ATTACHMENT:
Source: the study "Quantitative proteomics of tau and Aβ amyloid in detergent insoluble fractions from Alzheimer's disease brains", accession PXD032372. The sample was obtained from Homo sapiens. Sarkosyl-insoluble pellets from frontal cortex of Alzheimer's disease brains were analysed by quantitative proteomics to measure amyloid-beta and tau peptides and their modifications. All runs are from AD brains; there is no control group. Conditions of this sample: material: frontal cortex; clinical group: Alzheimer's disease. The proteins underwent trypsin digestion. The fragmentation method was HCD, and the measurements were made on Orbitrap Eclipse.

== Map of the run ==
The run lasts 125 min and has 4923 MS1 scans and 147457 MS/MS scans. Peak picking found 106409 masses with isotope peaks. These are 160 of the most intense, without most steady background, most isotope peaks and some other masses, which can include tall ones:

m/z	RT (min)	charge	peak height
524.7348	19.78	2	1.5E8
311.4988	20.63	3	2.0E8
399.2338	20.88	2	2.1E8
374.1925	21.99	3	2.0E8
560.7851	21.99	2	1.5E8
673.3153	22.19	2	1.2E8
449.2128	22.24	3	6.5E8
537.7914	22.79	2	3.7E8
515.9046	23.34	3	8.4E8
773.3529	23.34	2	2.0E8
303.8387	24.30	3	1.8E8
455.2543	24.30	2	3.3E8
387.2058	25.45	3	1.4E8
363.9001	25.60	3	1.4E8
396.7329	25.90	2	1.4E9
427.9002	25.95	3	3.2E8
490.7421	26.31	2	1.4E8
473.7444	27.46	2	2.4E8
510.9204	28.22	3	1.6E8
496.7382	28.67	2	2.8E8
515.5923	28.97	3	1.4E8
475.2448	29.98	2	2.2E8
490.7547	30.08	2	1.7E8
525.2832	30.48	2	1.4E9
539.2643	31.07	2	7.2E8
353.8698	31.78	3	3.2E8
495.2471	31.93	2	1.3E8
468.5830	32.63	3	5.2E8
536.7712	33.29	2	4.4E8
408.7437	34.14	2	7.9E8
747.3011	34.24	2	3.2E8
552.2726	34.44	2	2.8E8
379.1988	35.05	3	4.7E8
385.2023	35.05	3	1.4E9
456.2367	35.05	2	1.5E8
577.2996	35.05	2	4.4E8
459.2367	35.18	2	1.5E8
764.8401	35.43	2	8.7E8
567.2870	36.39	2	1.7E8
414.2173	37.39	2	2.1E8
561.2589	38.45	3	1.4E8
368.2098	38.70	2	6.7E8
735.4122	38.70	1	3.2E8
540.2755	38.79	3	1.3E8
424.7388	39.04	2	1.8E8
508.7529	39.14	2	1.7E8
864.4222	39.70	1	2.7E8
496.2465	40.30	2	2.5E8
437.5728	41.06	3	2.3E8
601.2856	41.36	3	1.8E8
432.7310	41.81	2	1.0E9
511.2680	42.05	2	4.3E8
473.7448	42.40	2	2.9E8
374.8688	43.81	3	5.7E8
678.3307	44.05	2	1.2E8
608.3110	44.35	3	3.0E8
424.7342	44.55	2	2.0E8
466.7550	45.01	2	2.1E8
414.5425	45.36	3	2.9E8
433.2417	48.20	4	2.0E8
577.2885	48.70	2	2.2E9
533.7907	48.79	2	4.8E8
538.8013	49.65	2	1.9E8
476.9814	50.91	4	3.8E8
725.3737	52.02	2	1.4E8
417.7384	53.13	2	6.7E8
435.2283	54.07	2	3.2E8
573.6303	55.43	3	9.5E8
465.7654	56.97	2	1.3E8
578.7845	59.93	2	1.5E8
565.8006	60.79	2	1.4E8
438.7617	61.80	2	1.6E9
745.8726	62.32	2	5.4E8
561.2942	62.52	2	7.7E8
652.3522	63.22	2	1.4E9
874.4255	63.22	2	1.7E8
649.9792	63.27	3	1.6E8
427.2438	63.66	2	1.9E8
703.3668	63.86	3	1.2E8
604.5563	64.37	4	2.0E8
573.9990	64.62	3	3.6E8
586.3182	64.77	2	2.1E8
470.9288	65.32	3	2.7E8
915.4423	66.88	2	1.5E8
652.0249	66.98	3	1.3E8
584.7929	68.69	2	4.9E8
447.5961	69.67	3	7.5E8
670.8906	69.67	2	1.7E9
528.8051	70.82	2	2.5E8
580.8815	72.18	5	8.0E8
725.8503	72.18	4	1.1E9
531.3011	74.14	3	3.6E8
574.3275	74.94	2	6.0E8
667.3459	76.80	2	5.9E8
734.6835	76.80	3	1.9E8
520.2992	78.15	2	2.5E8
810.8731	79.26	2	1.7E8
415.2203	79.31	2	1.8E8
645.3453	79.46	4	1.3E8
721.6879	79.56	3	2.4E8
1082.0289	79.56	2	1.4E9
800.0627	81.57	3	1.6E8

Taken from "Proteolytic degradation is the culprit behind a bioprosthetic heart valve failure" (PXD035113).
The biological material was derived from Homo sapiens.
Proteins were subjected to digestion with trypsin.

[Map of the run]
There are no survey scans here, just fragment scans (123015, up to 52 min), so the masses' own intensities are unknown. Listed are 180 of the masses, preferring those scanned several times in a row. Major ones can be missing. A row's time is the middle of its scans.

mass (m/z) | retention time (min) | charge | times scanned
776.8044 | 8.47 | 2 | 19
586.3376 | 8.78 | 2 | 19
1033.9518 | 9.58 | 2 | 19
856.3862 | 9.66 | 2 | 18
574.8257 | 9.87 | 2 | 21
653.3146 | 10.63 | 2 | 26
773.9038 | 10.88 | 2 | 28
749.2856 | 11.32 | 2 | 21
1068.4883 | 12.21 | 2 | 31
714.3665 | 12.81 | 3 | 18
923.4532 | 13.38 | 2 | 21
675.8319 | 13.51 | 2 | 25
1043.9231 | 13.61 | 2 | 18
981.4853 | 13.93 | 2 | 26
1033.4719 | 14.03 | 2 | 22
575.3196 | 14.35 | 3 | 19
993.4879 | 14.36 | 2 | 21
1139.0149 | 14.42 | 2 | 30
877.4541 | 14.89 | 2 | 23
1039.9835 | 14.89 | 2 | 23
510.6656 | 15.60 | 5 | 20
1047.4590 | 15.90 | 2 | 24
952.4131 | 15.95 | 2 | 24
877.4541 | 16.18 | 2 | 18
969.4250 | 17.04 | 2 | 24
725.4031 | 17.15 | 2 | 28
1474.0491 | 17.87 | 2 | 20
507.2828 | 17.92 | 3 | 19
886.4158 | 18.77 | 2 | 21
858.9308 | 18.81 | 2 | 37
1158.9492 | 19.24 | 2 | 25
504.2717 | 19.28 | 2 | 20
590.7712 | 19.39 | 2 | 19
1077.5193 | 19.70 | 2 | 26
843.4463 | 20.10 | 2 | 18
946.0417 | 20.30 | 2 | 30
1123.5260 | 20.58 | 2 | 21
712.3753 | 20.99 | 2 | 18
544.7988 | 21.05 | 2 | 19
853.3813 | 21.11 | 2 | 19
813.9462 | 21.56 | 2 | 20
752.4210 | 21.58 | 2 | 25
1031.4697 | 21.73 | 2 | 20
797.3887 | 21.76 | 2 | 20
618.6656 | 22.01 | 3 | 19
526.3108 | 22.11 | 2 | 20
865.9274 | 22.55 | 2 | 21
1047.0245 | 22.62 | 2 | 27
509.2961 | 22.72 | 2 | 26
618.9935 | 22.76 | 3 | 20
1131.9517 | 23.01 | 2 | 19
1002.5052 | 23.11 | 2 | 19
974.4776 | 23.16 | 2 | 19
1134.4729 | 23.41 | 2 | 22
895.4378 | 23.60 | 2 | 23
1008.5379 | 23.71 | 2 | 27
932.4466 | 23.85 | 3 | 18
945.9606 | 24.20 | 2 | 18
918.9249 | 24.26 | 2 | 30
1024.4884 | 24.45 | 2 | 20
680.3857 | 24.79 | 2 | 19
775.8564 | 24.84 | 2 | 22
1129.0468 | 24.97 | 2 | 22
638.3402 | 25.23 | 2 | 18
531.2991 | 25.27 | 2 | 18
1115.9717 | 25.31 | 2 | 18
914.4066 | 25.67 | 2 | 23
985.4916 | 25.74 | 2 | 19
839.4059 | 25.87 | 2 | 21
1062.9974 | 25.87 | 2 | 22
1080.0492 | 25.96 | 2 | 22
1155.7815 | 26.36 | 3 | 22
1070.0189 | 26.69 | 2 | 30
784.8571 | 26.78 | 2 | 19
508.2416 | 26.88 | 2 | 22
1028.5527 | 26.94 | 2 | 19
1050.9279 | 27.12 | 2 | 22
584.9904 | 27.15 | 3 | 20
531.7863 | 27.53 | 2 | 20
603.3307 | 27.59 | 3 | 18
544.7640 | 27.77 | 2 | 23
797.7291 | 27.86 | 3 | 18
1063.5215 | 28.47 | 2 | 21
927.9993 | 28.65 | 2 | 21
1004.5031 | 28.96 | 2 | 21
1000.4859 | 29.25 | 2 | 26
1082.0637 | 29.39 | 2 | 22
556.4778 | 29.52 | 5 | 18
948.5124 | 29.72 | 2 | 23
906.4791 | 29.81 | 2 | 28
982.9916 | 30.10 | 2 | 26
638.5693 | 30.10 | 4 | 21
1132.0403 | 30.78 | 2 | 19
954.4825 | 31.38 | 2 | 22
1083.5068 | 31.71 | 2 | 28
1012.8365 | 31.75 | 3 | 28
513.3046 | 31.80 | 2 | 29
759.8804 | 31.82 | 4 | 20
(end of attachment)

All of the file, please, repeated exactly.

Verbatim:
Source: the study "Quantitative proteomics of tau and Aβ amyloid in detergent insoluble fractions from Alzheimer's disease brains", accession PXD032372. The sample was obtained from Homo sapiens. Sarkosyl-insoluble pellets from frontal cortex of Alzheimer's disease brains were analysed by quantitative proteomics to measure amyloid-beta and tau peptides and their modifications. All runs are from AD brains; there is no control group. Conditions of this sample: material: frontal cortex; clinical group: Alzheimer's disease. The proteins underwent trypsin digestion. The fragmentation method was HCD, and the measurements were made on Orbitrap Eclipse.

== Map of the run ==
The run lasts 125 min and has 4923 MS1 scans and 147457 MS/MS scans. Peak picking found 106409 masses with isotope peaks. These are 160 of the most intense, without most steady background, most isotope peaks and some other masses, which can include tall ones:

m/z	RT (min)	charge	peak height
524.7348	19.78	2	1.5E8
311.4988	20.63	3	2.0E8
399.2338	20.88	2	2.1E8
374.1925	21.99	3	2.0E8
560.7851	21.99	2	1.5E8
673.3153	22.19	2	1.2E8
449.2128	22.24	3	6.5E8
537.7914	22.79	2	3.7E8
515.9046	23.34	3	8.4E8
773.3529	23.34	2	2.0E8
303.8387	24.30	3	1.8E8
455.2543	24.30	2	3.3E8
387.2058	25.45	3	1.4E8
363.9001	25.60	3	1.4E8
396.7329	25.90	2	1.4E9
427.9002	25.95	3	3.2E8
490.7421	26.31	2	1.4E8
473.7444	27.46	2	2.4E8
510.9204	28.22	3	1.6E8
496.7382	28.67	2	2.8E8
515.5923	28.97	3	1.4E8
475.2448	29.98	2	2.2E8
490.7547	30.08	2	1.7E8
525.2832	30.48	2	1.4E9
539.2643	31.07	2	7.2E8
353.8698	31.78	3	3.2E8
495.2471	31.93	2	1.3E8
468.5830	32.63	3	5.2E8
536.7712	33.29	2	4.4E8
408.7437	34.14	2	7.9E8
747.3011	34.24	2	3.2E8
552.2726	34.44	2	2.8E8
379.1988	35.05	3	4.7E8
385.2023	35.05	3	1.4E9
456.2367	35.05	2	1.5E8
577.2996	35.05	2	4.4E8
459.2367	35.18	2	1.5E8
764.8401	35.43	2	8.7E8
567.2870	36.39	2	1.7E8
414.2173	37.39	2	2.1E8
561.2589	38.45	3	1.4E8
368.2098	38.70	2	6.7E8
735.4122	38.70	1	3.2E8
540.2755	38.79	3	1.3E8
424.7388	39.04	2	1.8E8
508.7529	39.14	2	1.7E8
864.4222	39.70	1	2.7E8
496.2465	40.30	2	2.5E8
437.5728	41.06	3	2.3E8
601.2856	41.36	3	1.8E8
432.7310	41.81	2	1.0E9
511.2680	42.05	2	4.3E8
473.7448	42.40	2	2.9E8
374.8688	43.81	3	5.7E8
678.3307	44.05	2	1.2E8
608.3110	44.35	3	3.0E8
424.7342	44.55	2	2.0E8
466.7550	45.01	2	2.1E8
414.5425	45.36	3	2.9E8
433.2417	48.20	4	2.0E8
577.2885	48.70	2	2.2E9
533.7907	48.79	2	4.8E8
538.8013	49.65	2	1.9E8
476.9814	50.91	4	3.8E8
725.3737	52.02	2	1.4E8
417.7384	53.13	2	6.7E8
435.2283	54.07	2	3.2E8
573.6303	55.43	3	9.5E8
465.7654	56.97	2	1.3E8
578.7845	59.93	2	1.5E8
565.8006	60.79	2	1.4E8
438.7617	61.80	2	1.6E9
745.8726	62.32	2	5.4E8
561.2942	62.52	2	7.7E8
652.3522	63.22	2	1.4E9
874.4255	63.22	2	1.7E8
649.9792	63.27	3	1.6E8
427.2438	63.66	2	1.9E8
703.3668	63.86	3	1.2E8
604.5563	64.37	4	2.0E8
573.9990	64.62	3	3.6E8
586.3182	64.77	2	2.1E8
470.9288	65.32	3	2.7E8
915.4423	66.88	2	1.5E8
652.0249	66.98	3	1.3E8
584.7929	68.69	2	4.9E8
447.5961	69.67	3	7.5E8
670.8906	69.67	2	1.7E9
528.8051	70.82	2	2.5E8
580.8815	72.18	5	8.0E8
725.8503	72.18	4	1.1E9
531.3011	74.14	3	3.6E8
574.3275	74.94	2	6.0E8
667.3459	76.80	2	5.9E8
734.6835	76.80	3	1.9E8
520.2992	78.15	2	2.5E8
810.8731	79.26	2	1.7E8
415.2203	79.31	2	1.8E8
645.3453	79.46	4	1.3E8
721.6879	79.56	3	2.4E8
1082.0289	79.56	2	1.4E9
800.0627	81.57	3	1.6E8

Taken from "Proteolytic degradation is the culprit behind a bioprosthetic heart valve failure" (PXD035113).
The biological material was derived from Homo sapiens.
Proteins were subjected to digestion with trypsin.

[Map of the run]
There are no survey scans here, just fragment scans (123015, up to 52 min), so the masses' own intensities are unknown. Listed are 180 of the masses, preferring those scanned several times in a row. Major ones can be missing. A row's time is the middle of its scans.

mass (m/z) | retention time (min) | charge | times scanned
776.8044 | 8.47 | 2 | 19
586.3376 | 8.78 | 2 | 19
1033.9518 | 9.58 | 2 | 19
856.3862 | 9.66 | 2 | 18
574.8257 | 9.87 | 2 | 21
653.3146 | 10.63 | 2 | 26
773.9038 | 10.88 | 2 | 28
749.2856 | 11.32 | 2 | 21
1068.4883 | 12.21 | 2 | 31
714.3665 | 12.81 | 3 | 18
923.4532 | 13.38 | 2 | 21
675.8319 | 13.51 | 2 | 25
1043.9231 | 13.61 | 2 | 18
981.4853 | 13.93 | 2 | 26
1033.4719 | 14.03 | 2 | 22
575.3196 | 14.35 | 3 | 19
993.4879 | 14.36 | 2 | 21
1139.0149 | 14.42 | 2 | 30
877.4541 | 14.89 | 2 | 23
1039.9835 | 14.89 | 2 | 23
510.6656 | 15.60 | 5 | 20
1047.4590 | 15.90 | 2 | 24
952.4131 | 15.95 | 2 | 24
877.4541 | 16.18 | 2 | 18
969.4250 | 17.04 | 2 | 24
725.4031 | 17.15 | 2 | 28
1474.0491 | 17.87 | 2 | 20
507.2828 | 17.92 | 3 | 19
886.4158 | 18.77 | 2 | 21
858.9308 | 18.81 | 2 | 37
1158.9492 | 19.24 | 2 | 25
504.2717 | 19.28 | 2 | 20
590.7712 | 19.39 | 2 | 19
1077.5193 | 19.70 | 2 | 26
843.4463 | 20.10 | 2 | 18
946.0417 | 20.30 | 2 | 30
1123.5260 | 20.58 | 2 | 21
712.3753 | 20.99 | 2 | 18
544.7988 | 21.05 | 2 | 19
853.3813 | 21.11 | 2 | 19
813.9462 | 21.56 | 2 | 20
752.4210 | 21.58 | 2 | 25
1031.4697 | 21.73 | 2 | 20
797.3887 | 21.76 | 2 | 20
618.6656 | 22.01 | 3 | 19
526.3108 | 22.11 | 2 | 20
865.9274 | 22.55 | 2 | 21
1047.0245 | 22.62 | 2 | 27
509.2961 | 22.72 | 2 | 26
618.9935 | 22.76 | 3 | 20
1131.9517 | 23.01 | 2 | 19
1002.5052 | 23.11 | 2 | 19
974.4776 | 23.16 | 2 | 19
1134.4729 | 23.41 | 2 | 22
895.4378 | 23.60 | 2 | 23
1008.5379 | 23.71 | 2 | 27
932.4466 | 23.85 | 3 | 18
945.9606 | 24.20 | 2 | 18
918.9249 | 24.26 | 2 | 30
1024.4884 | 24.45 | 2 | 20
680.3857 | 24.79 | 2 | 19
775.8564 | 24.84 | 2 | 22
1129.0468 | 24.97 | 2 | 22
638.3402 | 25.23 | 2 | 18
531.2991 | 25.27 | 2 | 18
1115.9717 | 25.31 | 2 | 18
914.4066 | 25.67 | 2 | 23
985.4916 | 25.74 | 2 | 19
839.4059 | 25.87 | 2 | 21
1062.9974 | 25.87 | 2 | 22
1080.0492 | 25.96 | 2 | 22
1155.7815 | 26.36 | 3 | 22
1070.0189 | 26.69 | 2 | 30
784.8571 | 26.78 | 2 | 19
508.2416 | 26.88 | 2 | 22
1028.5527 | 26.94 | 2 | 19
1050.9279 | 27.12 | 2 | 22
584.9904 | 27.15 | 3 | 20
531.7863 | 27.53 | 2 | 20
603.3307 | 27.59 | 3 | 18
544.7640 | 27.77 | 2 | 23
797.7291 | 27.86 | 3 | 18
1063.5215 | 28.47 | 2 | 21
927.9993 | 28.65 | 2 | 21
1004.5031 | 28.96 | 2 | 21
1000.4859 | 29.25 | 2 | 26
1082.0637 | 29.39 | 2 | 22
556.4778 | 29.52 | 5 | 18
948.5124 | 29.72 | 2 | 23
906.4791 | 29.81 | 2 | 28
982.9916 | 30.10 | 2 | 26
638.5693 | 30.10 | 4 | 21
1132.0403 | 30.78 | 2 | 19
954.4825 | 31.38 | 2 | 22
1083.5068 | 31.71 | 2 | 28
1012.8365 | 31.75 | 3 | 28
513.3046 | 31.80 | 2 | 29
759.8804 | 31.82 | 4 | 20